||Our Community Answers:
What measures can I use to predict with a reasonable error margin the success of a new/young online community? What are the relevant indicators of future success? Growth Rate? Participation Rate?
Thank you for your great question. Measuring the success of an online community is both a qualitative and quantitative process. Fundamental to both methods are adequate measuring and reporting tools but gauging your community's success from both standpoints will give you the most comprehensive analysis of key indicators.
Let's begin by developing questions and placing them under the headers of "Qualitative" and "Quantitative".
How many new registrations do you receive during a given time period?
This blanket measure will help you to gain an insight into the innate attractiveness of your community to its visitors, its promotional strength and also its ability to self-market. If you can make a comparison between visitors who do register and those who do not, then you will also be able to evaluate the success, for example, of your registration process. If there is an imbalance between visitors and registrants then perhaps your community is not achieving that ease of use or attractiveness to registrants that it could be. At this stage you should look in detail at your web logs of site traffic to see if you have an inordinate amount of aborted registrations, i.e. visitors who log off at the point of registering. Reviewing your forms or requests for personal data might be important in that respect to find out if maybe you are asking for too much or for information that might make a potential member uneasy.
Are registered members returning?
Being able to track members' repeat visits will provide you with an important measure as to the "stickiness" of your community as a whole. Using your community tools' log-in information, you can get a relatively good indicator of those repeat visits. Also, many of the community tools on the market provide you with some member statistics, such as when a visitor registers, how often they visit, when the last time they posted was, etc. These are great indicators to follow as well.
Is there a high level of interaction from your membership?
Aside from measuring the number of visits from returning visitors, it is also possible to make an assessment of what is sometimes termed user "conversion" to involved participant. Several message board software clients, for example, enable counts of message board postings for each individual in the community. This will help you to gauge how many people are joining your community versus how many are actually participating.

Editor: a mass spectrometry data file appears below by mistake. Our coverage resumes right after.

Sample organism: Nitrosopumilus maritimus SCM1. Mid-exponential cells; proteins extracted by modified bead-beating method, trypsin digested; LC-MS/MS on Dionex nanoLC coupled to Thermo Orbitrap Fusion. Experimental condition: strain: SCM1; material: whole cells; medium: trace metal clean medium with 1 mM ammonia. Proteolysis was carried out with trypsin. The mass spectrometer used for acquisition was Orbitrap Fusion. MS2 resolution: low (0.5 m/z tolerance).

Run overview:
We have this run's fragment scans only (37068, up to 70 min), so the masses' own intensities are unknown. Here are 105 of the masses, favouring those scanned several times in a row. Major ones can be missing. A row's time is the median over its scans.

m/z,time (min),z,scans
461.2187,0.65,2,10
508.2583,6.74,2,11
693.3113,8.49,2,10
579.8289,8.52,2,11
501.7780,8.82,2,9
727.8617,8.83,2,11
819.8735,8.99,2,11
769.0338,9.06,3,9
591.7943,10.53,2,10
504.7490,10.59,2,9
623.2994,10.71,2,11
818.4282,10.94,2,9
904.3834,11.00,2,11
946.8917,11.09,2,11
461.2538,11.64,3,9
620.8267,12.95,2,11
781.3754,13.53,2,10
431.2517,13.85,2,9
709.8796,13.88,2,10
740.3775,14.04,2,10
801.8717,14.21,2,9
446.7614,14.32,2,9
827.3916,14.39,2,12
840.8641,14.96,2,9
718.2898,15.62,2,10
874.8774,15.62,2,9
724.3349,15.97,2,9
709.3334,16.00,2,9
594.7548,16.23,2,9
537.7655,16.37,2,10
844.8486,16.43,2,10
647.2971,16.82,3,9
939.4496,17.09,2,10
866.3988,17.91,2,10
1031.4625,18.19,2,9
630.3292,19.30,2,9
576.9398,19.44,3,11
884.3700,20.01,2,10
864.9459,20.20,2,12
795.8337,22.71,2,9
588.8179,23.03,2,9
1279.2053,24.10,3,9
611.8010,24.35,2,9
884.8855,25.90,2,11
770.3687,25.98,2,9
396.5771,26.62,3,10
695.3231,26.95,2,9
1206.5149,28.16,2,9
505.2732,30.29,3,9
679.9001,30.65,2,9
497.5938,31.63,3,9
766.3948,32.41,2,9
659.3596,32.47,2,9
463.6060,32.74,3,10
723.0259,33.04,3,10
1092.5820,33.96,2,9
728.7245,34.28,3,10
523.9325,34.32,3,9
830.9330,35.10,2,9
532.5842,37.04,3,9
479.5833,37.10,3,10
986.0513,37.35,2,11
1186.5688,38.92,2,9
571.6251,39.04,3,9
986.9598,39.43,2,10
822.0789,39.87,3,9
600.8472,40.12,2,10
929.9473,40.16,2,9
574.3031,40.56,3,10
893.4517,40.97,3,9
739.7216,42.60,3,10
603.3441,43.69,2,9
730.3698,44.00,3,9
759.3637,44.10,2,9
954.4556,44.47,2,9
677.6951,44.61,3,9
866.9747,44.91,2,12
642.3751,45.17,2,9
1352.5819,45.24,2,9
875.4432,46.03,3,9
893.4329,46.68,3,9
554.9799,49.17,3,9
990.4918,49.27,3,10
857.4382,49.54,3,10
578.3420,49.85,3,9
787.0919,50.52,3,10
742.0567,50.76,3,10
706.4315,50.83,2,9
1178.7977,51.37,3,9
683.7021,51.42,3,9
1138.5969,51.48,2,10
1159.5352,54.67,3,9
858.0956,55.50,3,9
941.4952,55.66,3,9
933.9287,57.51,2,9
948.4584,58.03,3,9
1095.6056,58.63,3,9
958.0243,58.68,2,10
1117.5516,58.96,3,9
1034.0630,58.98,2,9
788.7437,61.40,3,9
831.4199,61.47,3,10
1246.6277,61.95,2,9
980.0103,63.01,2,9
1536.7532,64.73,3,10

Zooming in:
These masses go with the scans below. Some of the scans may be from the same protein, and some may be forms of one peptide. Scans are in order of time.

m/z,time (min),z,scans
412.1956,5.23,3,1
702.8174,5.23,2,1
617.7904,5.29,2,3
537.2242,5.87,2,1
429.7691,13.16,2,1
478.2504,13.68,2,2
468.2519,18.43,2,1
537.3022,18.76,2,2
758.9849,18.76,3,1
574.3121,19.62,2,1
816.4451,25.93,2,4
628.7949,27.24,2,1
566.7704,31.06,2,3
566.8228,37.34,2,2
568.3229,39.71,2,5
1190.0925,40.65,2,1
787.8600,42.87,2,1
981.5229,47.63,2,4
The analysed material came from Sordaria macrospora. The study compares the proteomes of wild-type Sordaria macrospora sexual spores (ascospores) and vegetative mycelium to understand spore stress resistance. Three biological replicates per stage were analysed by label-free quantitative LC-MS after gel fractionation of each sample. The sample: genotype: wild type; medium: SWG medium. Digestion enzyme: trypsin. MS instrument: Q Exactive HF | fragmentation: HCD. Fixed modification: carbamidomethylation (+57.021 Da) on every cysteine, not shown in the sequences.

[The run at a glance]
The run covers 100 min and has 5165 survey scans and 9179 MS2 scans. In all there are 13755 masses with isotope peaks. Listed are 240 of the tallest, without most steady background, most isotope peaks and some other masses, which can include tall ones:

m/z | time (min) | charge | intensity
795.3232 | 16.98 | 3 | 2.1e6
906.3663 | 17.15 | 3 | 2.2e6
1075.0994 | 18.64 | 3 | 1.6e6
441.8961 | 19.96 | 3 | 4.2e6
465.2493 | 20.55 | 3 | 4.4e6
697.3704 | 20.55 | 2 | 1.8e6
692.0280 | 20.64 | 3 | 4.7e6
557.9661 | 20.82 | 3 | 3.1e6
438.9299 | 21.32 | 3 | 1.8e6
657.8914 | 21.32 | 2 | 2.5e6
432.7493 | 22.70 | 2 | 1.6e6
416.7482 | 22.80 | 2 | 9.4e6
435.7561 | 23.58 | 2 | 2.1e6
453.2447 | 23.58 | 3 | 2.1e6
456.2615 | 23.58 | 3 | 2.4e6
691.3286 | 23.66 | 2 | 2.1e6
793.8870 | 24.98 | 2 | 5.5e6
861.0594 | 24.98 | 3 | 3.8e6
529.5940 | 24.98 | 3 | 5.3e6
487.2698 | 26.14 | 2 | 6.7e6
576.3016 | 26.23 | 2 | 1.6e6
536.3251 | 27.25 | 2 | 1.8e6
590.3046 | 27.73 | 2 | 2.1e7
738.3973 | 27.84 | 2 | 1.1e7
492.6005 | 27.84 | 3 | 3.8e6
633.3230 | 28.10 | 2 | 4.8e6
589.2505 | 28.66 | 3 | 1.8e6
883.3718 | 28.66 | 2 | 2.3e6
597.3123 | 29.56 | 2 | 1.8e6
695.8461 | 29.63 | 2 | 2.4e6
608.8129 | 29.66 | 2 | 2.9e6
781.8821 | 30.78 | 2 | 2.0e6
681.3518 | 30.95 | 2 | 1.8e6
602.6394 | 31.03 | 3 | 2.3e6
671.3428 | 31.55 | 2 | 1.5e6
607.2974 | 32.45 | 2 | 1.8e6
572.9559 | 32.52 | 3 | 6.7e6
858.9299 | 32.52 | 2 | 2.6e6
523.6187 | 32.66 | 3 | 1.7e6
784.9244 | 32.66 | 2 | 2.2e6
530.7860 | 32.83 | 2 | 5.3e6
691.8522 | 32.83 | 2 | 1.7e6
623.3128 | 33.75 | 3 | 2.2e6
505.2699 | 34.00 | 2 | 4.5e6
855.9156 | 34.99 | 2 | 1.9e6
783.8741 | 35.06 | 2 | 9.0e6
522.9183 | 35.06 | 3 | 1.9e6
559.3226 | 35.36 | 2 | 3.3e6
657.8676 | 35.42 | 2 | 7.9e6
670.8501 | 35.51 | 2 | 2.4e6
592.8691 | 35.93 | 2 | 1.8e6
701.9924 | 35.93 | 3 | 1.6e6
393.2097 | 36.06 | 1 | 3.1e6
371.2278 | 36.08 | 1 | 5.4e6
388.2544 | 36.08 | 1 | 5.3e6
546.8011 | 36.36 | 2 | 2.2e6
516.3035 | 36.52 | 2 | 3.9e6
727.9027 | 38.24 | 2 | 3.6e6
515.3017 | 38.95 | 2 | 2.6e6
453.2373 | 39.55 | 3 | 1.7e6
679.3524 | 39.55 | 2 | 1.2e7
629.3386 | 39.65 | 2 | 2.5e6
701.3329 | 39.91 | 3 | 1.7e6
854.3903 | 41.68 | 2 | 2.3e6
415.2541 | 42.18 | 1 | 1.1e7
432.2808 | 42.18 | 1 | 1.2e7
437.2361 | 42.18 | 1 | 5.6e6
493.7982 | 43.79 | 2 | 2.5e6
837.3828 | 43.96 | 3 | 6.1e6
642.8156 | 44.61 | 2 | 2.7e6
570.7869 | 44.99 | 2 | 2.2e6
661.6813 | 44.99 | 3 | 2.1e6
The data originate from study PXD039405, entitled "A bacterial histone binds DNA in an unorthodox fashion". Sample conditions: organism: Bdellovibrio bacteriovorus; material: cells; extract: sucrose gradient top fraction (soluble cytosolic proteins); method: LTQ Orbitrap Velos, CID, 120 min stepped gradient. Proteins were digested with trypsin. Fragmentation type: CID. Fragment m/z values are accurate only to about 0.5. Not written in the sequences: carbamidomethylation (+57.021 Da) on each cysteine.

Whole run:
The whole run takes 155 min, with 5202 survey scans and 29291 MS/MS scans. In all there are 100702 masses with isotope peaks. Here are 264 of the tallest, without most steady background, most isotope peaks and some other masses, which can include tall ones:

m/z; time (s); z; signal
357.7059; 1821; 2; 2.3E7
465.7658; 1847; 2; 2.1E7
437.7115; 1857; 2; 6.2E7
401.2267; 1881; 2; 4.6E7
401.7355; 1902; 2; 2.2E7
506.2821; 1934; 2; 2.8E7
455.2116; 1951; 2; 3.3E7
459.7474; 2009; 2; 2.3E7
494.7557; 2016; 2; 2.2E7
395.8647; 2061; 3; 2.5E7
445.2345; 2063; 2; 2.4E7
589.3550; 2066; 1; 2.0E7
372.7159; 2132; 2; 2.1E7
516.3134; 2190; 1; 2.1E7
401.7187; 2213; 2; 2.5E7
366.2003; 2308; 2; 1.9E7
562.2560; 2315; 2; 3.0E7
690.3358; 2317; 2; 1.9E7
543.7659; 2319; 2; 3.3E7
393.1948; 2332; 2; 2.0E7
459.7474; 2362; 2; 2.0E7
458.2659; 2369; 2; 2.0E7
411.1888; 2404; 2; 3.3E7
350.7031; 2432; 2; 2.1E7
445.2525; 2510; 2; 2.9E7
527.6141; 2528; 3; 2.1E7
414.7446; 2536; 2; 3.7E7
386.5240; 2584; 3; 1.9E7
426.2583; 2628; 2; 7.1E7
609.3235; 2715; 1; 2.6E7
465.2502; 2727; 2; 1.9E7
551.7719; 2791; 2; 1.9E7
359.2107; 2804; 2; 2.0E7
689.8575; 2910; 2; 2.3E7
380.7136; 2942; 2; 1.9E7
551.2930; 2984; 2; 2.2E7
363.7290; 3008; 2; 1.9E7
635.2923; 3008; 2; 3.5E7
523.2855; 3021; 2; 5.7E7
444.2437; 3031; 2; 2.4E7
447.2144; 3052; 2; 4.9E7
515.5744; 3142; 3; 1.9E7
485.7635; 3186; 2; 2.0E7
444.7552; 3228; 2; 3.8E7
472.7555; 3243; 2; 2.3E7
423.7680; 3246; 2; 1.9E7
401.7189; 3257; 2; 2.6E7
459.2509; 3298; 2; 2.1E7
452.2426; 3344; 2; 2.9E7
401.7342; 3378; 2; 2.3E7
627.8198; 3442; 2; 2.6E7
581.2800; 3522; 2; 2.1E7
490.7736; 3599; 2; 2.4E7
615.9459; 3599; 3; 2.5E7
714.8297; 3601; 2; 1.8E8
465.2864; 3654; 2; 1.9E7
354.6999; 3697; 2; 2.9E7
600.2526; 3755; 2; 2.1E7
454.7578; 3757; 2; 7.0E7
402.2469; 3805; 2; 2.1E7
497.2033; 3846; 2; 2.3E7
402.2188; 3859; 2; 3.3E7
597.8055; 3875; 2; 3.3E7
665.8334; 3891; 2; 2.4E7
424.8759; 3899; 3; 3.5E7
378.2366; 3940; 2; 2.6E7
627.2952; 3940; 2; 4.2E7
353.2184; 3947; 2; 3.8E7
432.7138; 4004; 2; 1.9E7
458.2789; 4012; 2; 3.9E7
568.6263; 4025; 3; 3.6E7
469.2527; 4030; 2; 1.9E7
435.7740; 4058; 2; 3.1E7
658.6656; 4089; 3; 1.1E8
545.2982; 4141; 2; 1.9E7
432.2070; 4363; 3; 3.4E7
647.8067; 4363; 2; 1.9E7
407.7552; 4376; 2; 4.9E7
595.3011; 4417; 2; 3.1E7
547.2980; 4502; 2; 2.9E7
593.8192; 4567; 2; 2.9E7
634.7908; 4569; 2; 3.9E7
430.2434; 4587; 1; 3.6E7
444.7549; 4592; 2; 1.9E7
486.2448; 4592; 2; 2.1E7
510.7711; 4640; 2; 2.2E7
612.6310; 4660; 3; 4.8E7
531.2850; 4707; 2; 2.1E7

What is the number of message board posts during a given period of time?
Keeping tabs on the amount of posts received will assist in indicating how much traffic your community is experiencing. It is often best to decide when you will pull numbers, and consistently do so at approximately the same time to ensure that you are getting as accurate a view as possible of the posts being received. You can also use this information to make interpretations of the activities of your community participants based on changing numbers of users and changing numbers of message board postings. This is particularly important to you when considering the lag time between new users registering and their active participation.
How many people are visiting your chat room?
Similar to the boards, getting an overall view of the visitors in your chat room will assist you in gauging how many individuals are utilizing your chat facilities. One of the best ways to gather this sort of information is via your moderation staff. If you have moderators in place, it is helpful to ask them to keep track of the numbers of people participating in the chat at the beginning, middle and end of their shift. This will provide you with a useful average.
What are the members conversing about?
One of the most important vehicles for measurement of success is the quality of conversation taking place within your community. Look for message board threads with consistent and positive activity, and also participation across the board not just in single threads nor from a single group of users. Also, check to ensure that indeed the conversations are as the site intended.
What are your members telling you about your community?
You should also be able to receive feeback from your community participants, either from contact forms, feedback areas or other forms of invited responses, or you should be able to gauge their feelings from their forum posts and comments in chat. Sometimes it's in these areas where you will truly gain the most information about your users and what they feel about the site. Be sure not to discount these places as indicators of your community's health and vitality. By listening to the members' feedback you will find out what their needs are and be able to grow your community and site accordingly
Best of luck to you!!
- Jon Nix and Pam Thomas